The municipality of Salla is like Lapland in miniature. To the south is Oulanka with its rivers and high biodiversity, while the middle part is a barren plateau with spruces forests, hills and mires. Fell views open out in Tuntsa in the north. Slightly over 18% of the area of Salla municipality is protected at different levels.
Vilmatunturi Nature Reserve
Vilmatunturi Nature Reserve (53 km²) is located approximately 10 km to the southwest of Salla village centre. Its most characteristic feature are near-pristine wooded hills. The rugged Salmijoenkuru ravine and its magnificent old pine forests are also part of Vilmatunturi Nature Reserve.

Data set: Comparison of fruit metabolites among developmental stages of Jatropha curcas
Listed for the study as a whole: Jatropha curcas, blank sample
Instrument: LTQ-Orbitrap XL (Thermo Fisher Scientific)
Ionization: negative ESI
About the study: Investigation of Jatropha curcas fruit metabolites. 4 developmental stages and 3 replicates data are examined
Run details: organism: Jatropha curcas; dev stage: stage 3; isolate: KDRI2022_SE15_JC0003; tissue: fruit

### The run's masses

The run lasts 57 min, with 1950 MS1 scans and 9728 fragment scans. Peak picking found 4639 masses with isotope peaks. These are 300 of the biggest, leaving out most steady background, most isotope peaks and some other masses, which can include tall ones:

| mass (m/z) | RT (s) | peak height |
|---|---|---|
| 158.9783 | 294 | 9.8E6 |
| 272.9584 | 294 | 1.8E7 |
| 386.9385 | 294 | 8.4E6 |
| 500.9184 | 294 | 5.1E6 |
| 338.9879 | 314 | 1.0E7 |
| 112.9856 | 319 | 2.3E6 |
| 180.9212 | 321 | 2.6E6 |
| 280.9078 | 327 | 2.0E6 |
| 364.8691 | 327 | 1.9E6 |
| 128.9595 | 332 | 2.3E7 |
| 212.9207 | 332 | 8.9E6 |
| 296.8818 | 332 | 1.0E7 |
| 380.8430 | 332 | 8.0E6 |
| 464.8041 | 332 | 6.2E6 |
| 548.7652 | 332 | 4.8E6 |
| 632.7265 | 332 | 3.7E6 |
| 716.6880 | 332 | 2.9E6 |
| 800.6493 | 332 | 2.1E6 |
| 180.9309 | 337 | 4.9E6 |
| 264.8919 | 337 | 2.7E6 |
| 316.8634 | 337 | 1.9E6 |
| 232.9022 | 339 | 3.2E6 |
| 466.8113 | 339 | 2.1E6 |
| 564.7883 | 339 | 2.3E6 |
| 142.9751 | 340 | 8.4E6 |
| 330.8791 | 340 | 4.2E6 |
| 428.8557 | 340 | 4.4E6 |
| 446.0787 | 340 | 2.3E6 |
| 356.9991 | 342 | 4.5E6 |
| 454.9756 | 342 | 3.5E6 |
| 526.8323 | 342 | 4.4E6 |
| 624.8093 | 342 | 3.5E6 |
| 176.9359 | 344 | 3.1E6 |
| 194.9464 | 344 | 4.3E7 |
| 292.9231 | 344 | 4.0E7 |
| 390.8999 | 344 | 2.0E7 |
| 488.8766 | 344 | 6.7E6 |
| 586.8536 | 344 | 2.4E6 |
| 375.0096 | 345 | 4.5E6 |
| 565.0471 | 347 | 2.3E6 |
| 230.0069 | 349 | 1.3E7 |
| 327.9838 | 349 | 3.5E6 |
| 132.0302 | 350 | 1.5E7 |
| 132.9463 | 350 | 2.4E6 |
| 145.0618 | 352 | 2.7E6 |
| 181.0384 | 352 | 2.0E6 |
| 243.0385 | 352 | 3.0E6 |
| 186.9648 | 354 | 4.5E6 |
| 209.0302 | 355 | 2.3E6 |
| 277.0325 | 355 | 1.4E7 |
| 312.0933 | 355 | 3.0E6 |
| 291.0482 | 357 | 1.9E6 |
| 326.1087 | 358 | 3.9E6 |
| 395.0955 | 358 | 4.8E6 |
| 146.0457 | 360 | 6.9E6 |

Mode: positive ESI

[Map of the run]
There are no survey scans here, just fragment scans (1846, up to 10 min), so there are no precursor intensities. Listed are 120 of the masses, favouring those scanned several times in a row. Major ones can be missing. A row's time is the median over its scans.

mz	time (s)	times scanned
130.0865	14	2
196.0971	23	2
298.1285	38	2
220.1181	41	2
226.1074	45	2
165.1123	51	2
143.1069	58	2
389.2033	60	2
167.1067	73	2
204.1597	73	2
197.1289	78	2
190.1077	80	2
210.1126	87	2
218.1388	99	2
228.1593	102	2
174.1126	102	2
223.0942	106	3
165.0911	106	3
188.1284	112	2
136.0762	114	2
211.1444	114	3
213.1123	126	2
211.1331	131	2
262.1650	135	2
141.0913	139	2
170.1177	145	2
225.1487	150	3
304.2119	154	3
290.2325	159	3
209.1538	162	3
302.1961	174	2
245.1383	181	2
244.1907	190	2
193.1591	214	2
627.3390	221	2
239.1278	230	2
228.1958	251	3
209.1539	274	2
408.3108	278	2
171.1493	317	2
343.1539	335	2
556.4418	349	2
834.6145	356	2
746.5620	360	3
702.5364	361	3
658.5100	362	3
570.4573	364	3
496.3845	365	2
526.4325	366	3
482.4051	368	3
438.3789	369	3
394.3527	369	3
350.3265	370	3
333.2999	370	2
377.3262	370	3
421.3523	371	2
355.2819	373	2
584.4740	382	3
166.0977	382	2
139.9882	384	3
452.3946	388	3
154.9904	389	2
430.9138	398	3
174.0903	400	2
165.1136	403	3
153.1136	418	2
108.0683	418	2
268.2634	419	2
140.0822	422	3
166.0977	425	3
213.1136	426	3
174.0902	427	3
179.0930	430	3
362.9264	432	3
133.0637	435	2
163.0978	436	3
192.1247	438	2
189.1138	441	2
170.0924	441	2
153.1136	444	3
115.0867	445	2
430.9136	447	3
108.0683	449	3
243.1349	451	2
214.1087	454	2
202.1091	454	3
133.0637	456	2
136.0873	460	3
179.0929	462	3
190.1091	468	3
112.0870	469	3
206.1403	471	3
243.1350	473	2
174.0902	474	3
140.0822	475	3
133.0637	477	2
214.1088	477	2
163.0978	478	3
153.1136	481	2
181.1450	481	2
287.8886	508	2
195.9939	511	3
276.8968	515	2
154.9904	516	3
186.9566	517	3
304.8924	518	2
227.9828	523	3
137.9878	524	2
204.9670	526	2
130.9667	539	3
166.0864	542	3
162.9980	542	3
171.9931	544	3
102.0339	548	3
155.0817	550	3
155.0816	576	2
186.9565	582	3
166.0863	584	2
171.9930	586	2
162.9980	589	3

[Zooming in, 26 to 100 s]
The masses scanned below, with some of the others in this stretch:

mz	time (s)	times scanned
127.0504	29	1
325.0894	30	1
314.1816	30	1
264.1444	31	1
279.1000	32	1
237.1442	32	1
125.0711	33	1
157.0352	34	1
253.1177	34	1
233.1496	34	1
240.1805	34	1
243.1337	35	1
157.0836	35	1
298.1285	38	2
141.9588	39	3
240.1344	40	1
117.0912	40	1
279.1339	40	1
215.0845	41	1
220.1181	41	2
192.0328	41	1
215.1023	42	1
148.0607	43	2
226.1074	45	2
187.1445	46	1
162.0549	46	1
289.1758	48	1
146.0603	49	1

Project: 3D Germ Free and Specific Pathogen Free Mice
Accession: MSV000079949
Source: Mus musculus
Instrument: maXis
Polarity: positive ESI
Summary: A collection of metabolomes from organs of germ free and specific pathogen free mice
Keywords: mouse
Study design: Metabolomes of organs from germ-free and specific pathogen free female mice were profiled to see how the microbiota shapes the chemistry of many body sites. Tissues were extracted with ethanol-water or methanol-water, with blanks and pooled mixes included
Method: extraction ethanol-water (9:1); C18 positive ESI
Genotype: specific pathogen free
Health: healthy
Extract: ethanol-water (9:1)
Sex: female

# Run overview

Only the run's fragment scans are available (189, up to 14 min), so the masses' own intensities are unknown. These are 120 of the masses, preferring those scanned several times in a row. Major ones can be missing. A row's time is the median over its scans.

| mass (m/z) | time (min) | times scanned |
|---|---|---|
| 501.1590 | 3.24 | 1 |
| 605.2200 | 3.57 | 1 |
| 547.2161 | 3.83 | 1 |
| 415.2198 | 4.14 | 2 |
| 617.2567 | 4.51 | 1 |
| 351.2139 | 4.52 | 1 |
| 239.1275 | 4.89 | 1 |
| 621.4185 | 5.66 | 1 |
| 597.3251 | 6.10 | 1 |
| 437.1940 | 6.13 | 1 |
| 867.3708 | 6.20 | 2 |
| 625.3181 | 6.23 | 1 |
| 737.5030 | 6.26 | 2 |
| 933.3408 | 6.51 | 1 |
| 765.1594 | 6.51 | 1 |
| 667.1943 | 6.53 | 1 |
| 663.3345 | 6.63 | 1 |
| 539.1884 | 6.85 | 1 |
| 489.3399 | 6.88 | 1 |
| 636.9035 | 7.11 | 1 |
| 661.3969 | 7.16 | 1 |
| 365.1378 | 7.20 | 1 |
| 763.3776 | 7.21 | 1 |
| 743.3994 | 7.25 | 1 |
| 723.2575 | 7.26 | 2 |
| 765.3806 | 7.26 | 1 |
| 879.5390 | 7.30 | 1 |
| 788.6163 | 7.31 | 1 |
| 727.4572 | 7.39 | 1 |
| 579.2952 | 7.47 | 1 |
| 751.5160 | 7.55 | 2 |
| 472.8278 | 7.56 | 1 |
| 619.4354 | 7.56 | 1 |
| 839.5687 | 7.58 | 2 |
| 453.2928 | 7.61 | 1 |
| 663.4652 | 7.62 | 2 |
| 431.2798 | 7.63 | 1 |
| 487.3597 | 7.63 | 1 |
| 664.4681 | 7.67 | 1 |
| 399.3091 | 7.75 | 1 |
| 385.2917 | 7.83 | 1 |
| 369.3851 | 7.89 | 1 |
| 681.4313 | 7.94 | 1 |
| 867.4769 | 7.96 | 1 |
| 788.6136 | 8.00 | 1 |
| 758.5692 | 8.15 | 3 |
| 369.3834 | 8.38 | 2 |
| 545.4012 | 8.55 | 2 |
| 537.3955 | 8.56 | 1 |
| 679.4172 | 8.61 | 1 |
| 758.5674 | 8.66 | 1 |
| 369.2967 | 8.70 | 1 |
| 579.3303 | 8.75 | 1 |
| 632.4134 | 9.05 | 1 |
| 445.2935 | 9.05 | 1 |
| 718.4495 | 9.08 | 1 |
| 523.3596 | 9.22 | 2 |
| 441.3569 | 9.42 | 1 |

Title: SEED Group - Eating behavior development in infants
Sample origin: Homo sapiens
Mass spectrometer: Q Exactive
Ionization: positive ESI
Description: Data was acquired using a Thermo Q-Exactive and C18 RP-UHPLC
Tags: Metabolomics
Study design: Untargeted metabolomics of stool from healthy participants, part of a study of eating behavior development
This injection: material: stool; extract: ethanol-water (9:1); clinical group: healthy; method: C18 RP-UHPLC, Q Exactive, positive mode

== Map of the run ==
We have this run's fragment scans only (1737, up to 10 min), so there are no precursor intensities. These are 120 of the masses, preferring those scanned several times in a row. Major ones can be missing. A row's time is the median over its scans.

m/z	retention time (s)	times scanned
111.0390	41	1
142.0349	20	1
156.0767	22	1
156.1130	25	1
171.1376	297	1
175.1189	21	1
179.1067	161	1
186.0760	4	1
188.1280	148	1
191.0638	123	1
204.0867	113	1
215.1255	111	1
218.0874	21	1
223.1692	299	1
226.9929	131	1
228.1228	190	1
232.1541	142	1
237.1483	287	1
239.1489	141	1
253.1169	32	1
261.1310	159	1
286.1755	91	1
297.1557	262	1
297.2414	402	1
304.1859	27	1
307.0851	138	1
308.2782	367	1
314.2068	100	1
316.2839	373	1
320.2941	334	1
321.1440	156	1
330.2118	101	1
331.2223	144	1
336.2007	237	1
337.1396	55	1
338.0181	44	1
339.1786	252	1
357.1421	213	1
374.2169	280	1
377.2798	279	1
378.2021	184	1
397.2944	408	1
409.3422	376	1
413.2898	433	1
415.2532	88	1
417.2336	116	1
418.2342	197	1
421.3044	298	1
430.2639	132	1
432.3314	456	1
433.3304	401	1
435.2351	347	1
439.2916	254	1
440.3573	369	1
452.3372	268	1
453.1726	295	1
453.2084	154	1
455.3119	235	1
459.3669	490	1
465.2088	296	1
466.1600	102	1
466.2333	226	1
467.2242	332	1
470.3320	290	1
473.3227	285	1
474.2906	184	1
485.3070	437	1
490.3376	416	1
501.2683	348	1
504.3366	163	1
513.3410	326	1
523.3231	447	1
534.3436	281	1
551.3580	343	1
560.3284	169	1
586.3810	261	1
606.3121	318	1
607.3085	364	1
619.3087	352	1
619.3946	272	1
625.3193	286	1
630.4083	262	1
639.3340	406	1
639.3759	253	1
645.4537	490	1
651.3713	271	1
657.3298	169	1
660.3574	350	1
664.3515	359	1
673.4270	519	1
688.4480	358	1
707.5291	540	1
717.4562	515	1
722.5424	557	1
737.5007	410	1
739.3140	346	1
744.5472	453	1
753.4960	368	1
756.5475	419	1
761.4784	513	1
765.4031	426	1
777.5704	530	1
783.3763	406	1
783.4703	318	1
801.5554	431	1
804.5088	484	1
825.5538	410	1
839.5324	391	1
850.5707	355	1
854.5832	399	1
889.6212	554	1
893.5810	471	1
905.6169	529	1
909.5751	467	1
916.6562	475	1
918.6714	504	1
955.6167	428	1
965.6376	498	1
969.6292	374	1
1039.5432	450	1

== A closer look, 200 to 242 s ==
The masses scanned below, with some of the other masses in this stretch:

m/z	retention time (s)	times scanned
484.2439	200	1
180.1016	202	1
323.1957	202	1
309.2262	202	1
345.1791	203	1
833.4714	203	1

Löytöjänkä-Suksenpaistama-aava Mire Reserve
This area includes the mires of Löytöjänkä-Suksenpaistama-aava and the old-growth forests surrounding them, the total surface area of which exceeds 60 km². Numerous small streams run through the large open mires, and nutrient-rich fens and threatened plant species are found in this area.
Other protected areas in Salla municipality include Joutsenaava-Kaita-aava Mire Reserve to the north of the municipal centre. Other sites protected at different levels in northern parts of Salla municipality include the nature reserves of Joutsi and Sorsatunturi as well as the wilderness area of Tuntsa.
These nature reserves are also Natura sites.
Salla National Park
- Established 2022
- Area 100 km2
The emblem of Salla National Park is Capercaillie